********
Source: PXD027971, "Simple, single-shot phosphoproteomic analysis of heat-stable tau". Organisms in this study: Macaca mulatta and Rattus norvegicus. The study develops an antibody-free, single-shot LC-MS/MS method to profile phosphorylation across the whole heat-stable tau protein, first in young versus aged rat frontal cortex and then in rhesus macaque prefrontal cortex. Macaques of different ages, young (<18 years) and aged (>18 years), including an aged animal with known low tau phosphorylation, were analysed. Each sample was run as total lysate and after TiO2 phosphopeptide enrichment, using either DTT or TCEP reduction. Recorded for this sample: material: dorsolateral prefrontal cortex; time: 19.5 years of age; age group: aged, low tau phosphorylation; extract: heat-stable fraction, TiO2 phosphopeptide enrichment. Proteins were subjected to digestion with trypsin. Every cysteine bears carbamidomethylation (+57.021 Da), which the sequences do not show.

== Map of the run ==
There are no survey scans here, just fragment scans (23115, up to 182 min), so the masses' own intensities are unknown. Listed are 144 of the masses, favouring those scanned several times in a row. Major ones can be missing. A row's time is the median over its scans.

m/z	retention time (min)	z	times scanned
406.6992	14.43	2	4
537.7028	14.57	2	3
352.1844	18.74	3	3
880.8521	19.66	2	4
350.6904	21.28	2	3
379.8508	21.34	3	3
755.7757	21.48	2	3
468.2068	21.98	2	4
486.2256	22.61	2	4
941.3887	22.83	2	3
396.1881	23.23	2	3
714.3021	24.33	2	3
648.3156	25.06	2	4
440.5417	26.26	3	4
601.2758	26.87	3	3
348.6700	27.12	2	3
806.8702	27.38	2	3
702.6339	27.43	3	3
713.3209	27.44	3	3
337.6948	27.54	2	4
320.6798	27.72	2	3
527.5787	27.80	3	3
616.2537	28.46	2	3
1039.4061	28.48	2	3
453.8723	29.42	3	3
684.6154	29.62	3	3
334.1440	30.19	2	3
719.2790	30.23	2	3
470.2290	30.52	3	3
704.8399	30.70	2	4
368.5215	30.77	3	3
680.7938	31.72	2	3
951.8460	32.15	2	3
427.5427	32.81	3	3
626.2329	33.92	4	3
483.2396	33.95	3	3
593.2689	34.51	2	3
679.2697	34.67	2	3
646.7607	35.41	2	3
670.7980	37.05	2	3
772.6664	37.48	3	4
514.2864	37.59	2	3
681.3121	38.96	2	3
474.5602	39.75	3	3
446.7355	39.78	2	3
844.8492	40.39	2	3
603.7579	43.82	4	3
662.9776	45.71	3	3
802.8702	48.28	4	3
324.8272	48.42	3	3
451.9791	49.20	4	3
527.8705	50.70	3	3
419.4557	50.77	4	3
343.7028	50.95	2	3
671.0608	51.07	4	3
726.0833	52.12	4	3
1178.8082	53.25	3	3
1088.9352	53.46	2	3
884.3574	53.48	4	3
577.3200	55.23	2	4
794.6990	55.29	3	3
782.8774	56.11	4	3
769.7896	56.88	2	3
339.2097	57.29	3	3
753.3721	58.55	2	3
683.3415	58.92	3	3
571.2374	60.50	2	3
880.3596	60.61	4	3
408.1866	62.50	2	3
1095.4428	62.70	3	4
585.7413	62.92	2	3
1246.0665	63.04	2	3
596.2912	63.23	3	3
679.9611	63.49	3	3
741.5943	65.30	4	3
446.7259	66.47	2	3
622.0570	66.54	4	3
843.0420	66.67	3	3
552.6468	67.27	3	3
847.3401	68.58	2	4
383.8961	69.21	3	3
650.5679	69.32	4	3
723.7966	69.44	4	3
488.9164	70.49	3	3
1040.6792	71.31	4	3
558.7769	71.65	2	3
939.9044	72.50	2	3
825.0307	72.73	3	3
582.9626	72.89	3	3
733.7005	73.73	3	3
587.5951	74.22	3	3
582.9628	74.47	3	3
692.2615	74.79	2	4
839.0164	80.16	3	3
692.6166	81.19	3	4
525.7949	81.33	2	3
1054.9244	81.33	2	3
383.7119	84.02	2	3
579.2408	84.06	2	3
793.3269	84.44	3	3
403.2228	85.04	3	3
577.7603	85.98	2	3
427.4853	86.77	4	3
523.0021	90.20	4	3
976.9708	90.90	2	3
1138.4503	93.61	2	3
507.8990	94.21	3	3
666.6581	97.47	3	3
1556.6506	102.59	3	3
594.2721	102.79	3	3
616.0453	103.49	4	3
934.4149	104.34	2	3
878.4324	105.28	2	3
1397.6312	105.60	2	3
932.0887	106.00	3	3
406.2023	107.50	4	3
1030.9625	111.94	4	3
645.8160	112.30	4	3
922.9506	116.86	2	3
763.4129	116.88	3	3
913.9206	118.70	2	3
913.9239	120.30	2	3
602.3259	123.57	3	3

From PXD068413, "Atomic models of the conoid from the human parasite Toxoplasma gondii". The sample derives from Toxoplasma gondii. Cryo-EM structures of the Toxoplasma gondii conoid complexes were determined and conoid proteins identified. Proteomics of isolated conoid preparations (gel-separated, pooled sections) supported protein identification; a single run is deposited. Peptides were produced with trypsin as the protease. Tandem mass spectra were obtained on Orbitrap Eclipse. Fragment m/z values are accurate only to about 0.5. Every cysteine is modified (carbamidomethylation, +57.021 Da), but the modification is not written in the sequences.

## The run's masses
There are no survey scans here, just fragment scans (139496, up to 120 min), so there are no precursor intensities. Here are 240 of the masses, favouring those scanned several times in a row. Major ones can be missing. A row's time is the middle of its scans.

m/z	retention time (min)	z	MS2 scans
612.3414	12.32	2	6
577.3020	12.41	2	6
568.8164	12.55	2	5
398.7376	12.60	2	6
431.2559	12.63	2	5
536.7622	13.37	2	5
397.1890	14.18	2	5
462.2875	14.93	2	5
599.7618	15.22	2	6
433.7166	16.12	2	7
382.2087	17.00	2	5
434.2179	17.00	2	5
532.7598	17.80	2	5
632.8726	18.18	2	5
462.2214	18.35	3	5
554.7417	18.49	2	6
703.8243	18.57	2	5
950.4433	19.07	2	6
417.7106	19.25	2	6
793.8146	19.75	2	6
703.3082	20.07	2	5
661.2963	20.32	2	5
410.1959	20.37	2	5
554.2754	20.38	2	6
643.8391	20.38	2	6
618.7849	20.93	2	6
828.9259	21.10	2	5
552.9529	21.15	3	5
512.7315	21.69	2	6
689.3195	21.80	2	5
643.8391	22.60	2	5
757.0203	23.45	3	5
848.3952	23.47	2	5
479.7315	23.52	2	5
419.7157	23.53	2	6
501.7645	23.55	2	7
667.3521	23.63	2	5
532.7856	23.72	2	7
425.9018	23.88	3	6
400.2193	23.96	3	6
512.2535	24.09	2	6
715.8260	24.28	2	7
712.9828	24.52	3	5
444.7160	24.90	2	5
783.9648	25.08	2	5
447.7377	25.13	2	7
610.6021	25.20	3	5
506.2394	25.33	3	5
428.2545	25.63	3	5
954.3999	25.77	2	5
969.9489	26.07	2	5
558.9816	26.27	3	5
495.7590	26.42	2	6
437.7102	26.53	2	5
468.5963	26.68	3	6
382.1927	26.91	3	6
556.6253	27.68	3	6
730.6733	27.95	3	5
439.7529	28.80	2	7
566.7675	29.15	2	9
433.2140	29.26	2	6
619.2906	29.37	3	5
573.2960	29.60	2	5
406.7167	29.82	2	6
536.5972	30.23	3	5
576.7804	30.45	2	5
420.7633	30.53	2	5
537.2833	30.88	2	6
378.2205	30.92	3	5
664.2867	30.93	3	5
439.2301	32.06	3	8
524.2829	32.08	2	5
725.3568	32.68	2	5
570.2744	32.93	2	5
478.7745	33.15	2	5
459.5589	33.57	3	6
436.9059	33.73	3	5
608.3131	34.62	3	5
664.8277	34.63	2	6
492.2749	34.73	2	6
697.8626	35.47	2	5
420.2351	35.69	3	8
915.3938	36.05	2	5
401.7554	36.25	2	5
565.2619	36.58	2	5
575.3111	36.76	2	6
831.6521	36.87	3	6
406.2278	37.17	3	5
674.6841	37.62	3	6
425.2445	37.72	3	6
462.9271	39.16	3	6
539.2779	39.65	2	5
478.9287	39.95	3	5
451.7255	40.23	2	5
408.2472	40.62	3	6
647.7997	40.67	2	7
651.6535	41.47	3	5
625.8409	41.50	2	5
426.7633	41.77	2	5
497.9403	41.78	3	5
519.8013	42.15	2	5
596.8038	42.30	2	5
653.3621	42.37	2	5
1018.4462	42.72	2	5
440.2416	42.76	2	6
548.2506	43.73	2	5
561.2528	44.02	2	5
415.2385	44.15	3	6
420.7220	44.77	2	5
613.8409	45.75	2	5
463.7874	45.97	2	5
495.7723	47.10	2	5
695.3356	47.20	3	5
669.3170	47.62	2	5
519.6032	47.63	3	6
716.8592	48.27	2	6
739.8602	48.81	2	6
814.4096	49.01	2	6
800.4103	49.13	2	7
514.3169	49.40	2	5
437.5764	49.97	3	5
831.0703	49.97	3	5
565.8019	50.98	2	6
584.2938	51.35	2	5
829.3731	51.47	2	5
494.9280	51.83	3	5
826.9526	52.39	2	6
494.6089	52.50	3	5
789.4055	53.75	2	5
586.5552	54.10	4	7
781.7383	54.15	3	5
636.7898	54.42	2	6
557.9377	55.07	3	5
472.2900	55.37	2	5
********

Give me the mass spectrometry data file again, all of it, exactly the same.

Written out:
Source: PXD027971, "Simple, single-shot phosphoproteomic analysis of heat-stable tau". Organisms in this study: Macaca mulatta and Rattus norvegicus. The study develops an antibody-free, single-shot LC-MS/MS method to profile phosphorylation across the whole heat-stable tau protein, first in young versus aged rat frontal cortex and then in rhesus macaque prefrontal cortex. Macaques of different ages, young (<18 years) and aged (>18 years), including an aged animal with known low tau phosphorylation, were analysed. Each sample was run as total lysate and after TiO2 phosphopeptide enrichment, using either DTT or TCEP reduction. Recorded for this sample: material: dorsolateral prefrontal cortex; time: 19.5 years of age; age group: aged, low tau phosphorylation; extract: heat-stable fraction, TiO2 phosphopeptide enrichment. Proteins were subjected to digestion with trypsin. Every cysteine bears carbamidomethylation (+57.021 Da), which the sequences do not show.

== Map of the run ==
There are no survey scans here, just fragment scans (23115, up to 182 min), so the masses' own intensities are unknown. Listed are 144 of the masses, favouring those scanned several times in a row. Major ones can be missing. A row's time is the median over its scans.

m/z	retention time (min)	z	times scanned
406.6992	14.43	2	4
537.7028	14.57	2	3
352.1844	18.74	3	3
880.8521	19.66	2	4
350.6904	21.28	2	3
379.8508	21.34	3	3
755.7757	21.48	2	3
468.2068	21.98	2	4
486.2256	22.61	2	4
941.3887	22.83	2	3
396.1881	23.23	2	3
714.3021	24.33	2	3
648.3156	25.06	2	4
440.5417	26.26	3	4
601.2758	26.87	3	3
348.6700	27.12	2	3
806.8702	27.38	2	3
702.6339	27.43	3	3
713.3209	27.44	3	3
337.6948	27.54	2	4
320.6798	27.72	2	3
527.5787	27.80	3	3
616.2537	28.46	2	3
1039.4061	28.48	2	3
453.8723	29.42	3	3
684.6154	29.62	3	3
334.1440	30.19	2	3
719.2790	30.23	2	3
470.2290	30.52	3	3
704.8399	30.70	2	4
368.5215	30.77	3	3
680.7938	31.72	2	3
951.8460	32.15	2	3
427.5427	32.81	3	3
626.2329	33.92	4	3
483.2396	33.95	3	3
593.2689	34.51	2	3
679.2697	34.67	2	3
646.7607	35.41	2	3
670.7980	37.05	2	3
772.6664	37.48	3	4
514.2864	37.59	2	3
681.3121	38.96	2	3
474.5602	39.75	3	3
446.7355	39.78	2	3
844.8492	40.39	2	3
603.7579	43.82	4	3
662.9776	45.71	3	3
802.8702	48.28	4	3
324.8272	48.42	3	3
451.9791	49.20	4	3
527.8705	50.70	3	3
419.4557	50.77	4	3
343.7028	50.95	2	3
671.0608	51.07	4	3
726.0833	52.12	4	3
1178.8082	53.25	3	3
1088.9352	53.46	2	3
884.3574	53.48	4	3
577.3200	55.23	2	4
794.6990	55.29	3	3
782.8774	56.11	4	3
769.7896	56.88	2	3
339.2097	57.29	3	3
753.3721	58.55	2	3
683.3415	58.92	3	3
571.2374	60.50	2	3
880.3596	60.61	4	3
408.1866	62.50	2	3
1095.4428	62.70	3	4
585.7413	62.92	2	3
1246.0665	63.04	2	3
596.2912	63.23	3	3
679.9611	63.49	3	3
741.5943	65.30	4	3
446.7259	66.47	2	3
622.0570	66.54	4	3
843.0420	66.67	3	3
552.6468	67.27	3	3
847.3401	68.58	2	4
383.8961	69.21	3	3
650.5679	69.32	4	3
723.7966	69.44	4	3
488.9164	70.49	3	3
1040.6792	71.31	4	3
558.7769	71.65	2	3
939.9044	72.50	2	3
825.0307	72.73	3	3
582.9626	72.89	3	3
733.7005	73.73	3	3
587.5951	74.22	3	3
582.9628	74.47	3	3
692.2615	74.79	2	4
839.0164	80.16	3	3
692.6166	81.19	3	4
525.7949	81.33	2	3
1054.9244	81.33	2	3
383.7119	84.02	2	3
579.2408	84.06	2	3
793.3269	84.44	3	3
403.2228	85.04	3	3
577.7603	85.98	2	3
427.4853	86.77	4	3
523.0021	90.20	4	3
976.9708	90.90	2	3
1138.4503	93.61	2	3
507.8990	94.21	3	3
666.6581	97.47	3	3
1556.6506	102.59	3	3
594.2721	102.79	3	3
616.0453	103.49	4	3
934.4149	104.34	2	3
878.4324	105.28	2	3
1397.6312	105.60	2	3
932.0887	106.00	3	3
406.2023	107.50	4	3
1030.9625	111.94	4	3
645.8160	112.30	4	3
922.9506	116.86	2	3
763.4129	116.88	3	3
913.9206	118.70	2	3
913.9239	120.30	2	3
602.3259	123.57	3	3

From PXD068413, "Atomic models of the conoid from the human parasite Toxoplasma gondii". The sample derives from Toxoplasma gondii. Cryo-EM structures of the Toxoplasma gondii conoid complexes were determined and conoid proteins identified. Proteomics of isolated conoid preparations (gel-separated, pooled sections) supported protein identification; a single run is deposited. Peptides were produced with trypsin as the protease. Tandem mass spectra were obtained on Orbitrap Eclipse. Fragment m/z values are accurate only to about 0.5. Every cysteine is modified (carbamidomethylation, +57.021 Da), but the modification is not written in the sequences.

## The run's masses
There are no survey scans here, just fragment scans (139496, up to 120 min), so there are no precursor intensities. Here are 240 of the masses, favouring those scanned several times in a row. Major ones can be missing. A row's time is the middle of its scans.

m/z	retention time (min)	z	MS2 scans
612.3414	12.32	2	6
577.3020	12.41	2	6
568.8164	12.55	2	5
398.7376	12.60	2	6
431.2559	12.63	2	5
536.7622	13.37	2	5
397.1890	14.18	2	5
462.2875	14.93	2	5
599.7618	15.22	2	6
433.7166	16.12	2	7
382.2087	17.00	2	5
434.2179	17.00	2	5
532.7598	17.80	2	5
632.8726	18.18	2	5
462.2214	18.35	3	5
554.7417	18.49	2	6
703.8243	18.57	2	5
950.4433	19.07	2	6
417.7106	19.25	2	6
793.8146	19.75	2	6
703.3082	20.07	2	5
661.2963	20.32	2	5
410.1959	20.37	2	5
554.2754	20.38	2	6
643.8391	20.38	2	6
618.7849	20.93	2	6
828.9259	21.10	2	5
552.9529	21.15	3	5
512.7315	21.69	2	6
689.3195	21.80	2	5
643.8391	22.60	2	5
757.0203	23.45	3	5
848.3952	23.47	2	5
479.7315	23.52	2	5
419.7157	23.53	2	6
501.7645	23.55	2	7
667.3521	23.63	2	5
532.7856	23.72	2	7
425.9018	23.88	3	6
400.2193	23.96	3	6
512.2535	24.09	2	6
715.8260	24.28	2	7
712.9828	24.52	3	5
444.7160	24.90	2	5
783.9648	25.08	2	5
447.7377	25.13	2	7
610.6021	25.20	3	5
506.2394	25.33	3	5
428.2545	25.63	3	5
954.3999	25.77	2	5
969.9489	26.07	2	5
558.9816	26.27	3	5
495.7590	26.42	2	6
437.7102	26.53	2	5
468.5963	26.68	3	6
382.1927	26.91	3	6
556.6253	27.68	3	6
730.6733	27.95	3	5
439.7529	28.80	2	7
566.7675	29.15	2	9
433.2140	29.26	2	6
619.2906	29.37	3	5
573.2960	29.60	2	5
406.7167	29.82	2	6
536.5972	30.23	3	5
576.7804	30.45	2	5
420.7633	30.53	2	5
537.2833	30.88	2	6
378.2205	30.92	3	5
664.2867	30.93	3	5
439.2301	32.06	3	8
524.2829	32.08	2	5
725.3568	32.68	2	5
570.2744	32.93	2	5
478.7745	33.15	2	5
459.5589	33.57	3	6
436.9059	33.73	3	5
608.3131	34.62	3	5
664.8277	34.63	2	6
492.2749	34.73	2	6
697.8626	35.47	2	5
420.2351	35.69	3	8
915.3938	36.05	2	5
401.7554	36.25	2	5
565.2619	36.58	2	5
575.3111	36.76	2	6
831.6521	36.87	3	6
406.2278	37.17	3	5
674.6841	37.62	3	6
425.2445	37.72	3	6
462.9271	39.16	3	6
539.2779	39.65	2	5
478.9287	39.95	3	5
451.7255	40.23	2	5
408.2472	40.62	3	6
647.7997	40.67	2	7
651.6535	41.47	3	5
625.8409	41.50	2	5
426.7633	41.77	2	5
497.9403	41.78	3	5
519.8013	42.15	2	5
596.8038	42.30	2	5
653.3621	42.37	2	5
1018.4462	42.72	2	5
440.2416	42.76	2	6
548.2506	43.73	2	5
561.2528	44.02	2	5
415.2385	44.15	3	6
420.7220	44.77	2	5
613.8409	45.75	2	5
463.7874	45.97	2	5
495.7723	47.10	2	5
695.3356	47.20	3	5
669.3170	47.62	2	5
519.6032	47.63	3	6
716.8592	48.27	2	6
739.8602	48.81	2	6
814.4096	49.01	2	6
800.4103	49.13	2	7
514.3169	49.40	2	5
437.5764	49.97	3	5
831.0703	49.97	3	5
565.8019	50.98	2	6
584.2938	51.35	2	5
829.3731	51.47	2	5
494.9280	51.83	3	5
826.9526	52.39	2	6
494.6089	52.50	3	5
789.4055	53.75	2	5
586.5552	54.10	4	7
781.7383	54.15	3	5
636.7898	54.42	2	6
557.9377	55.07	3	5
472.2900	55.37	2	5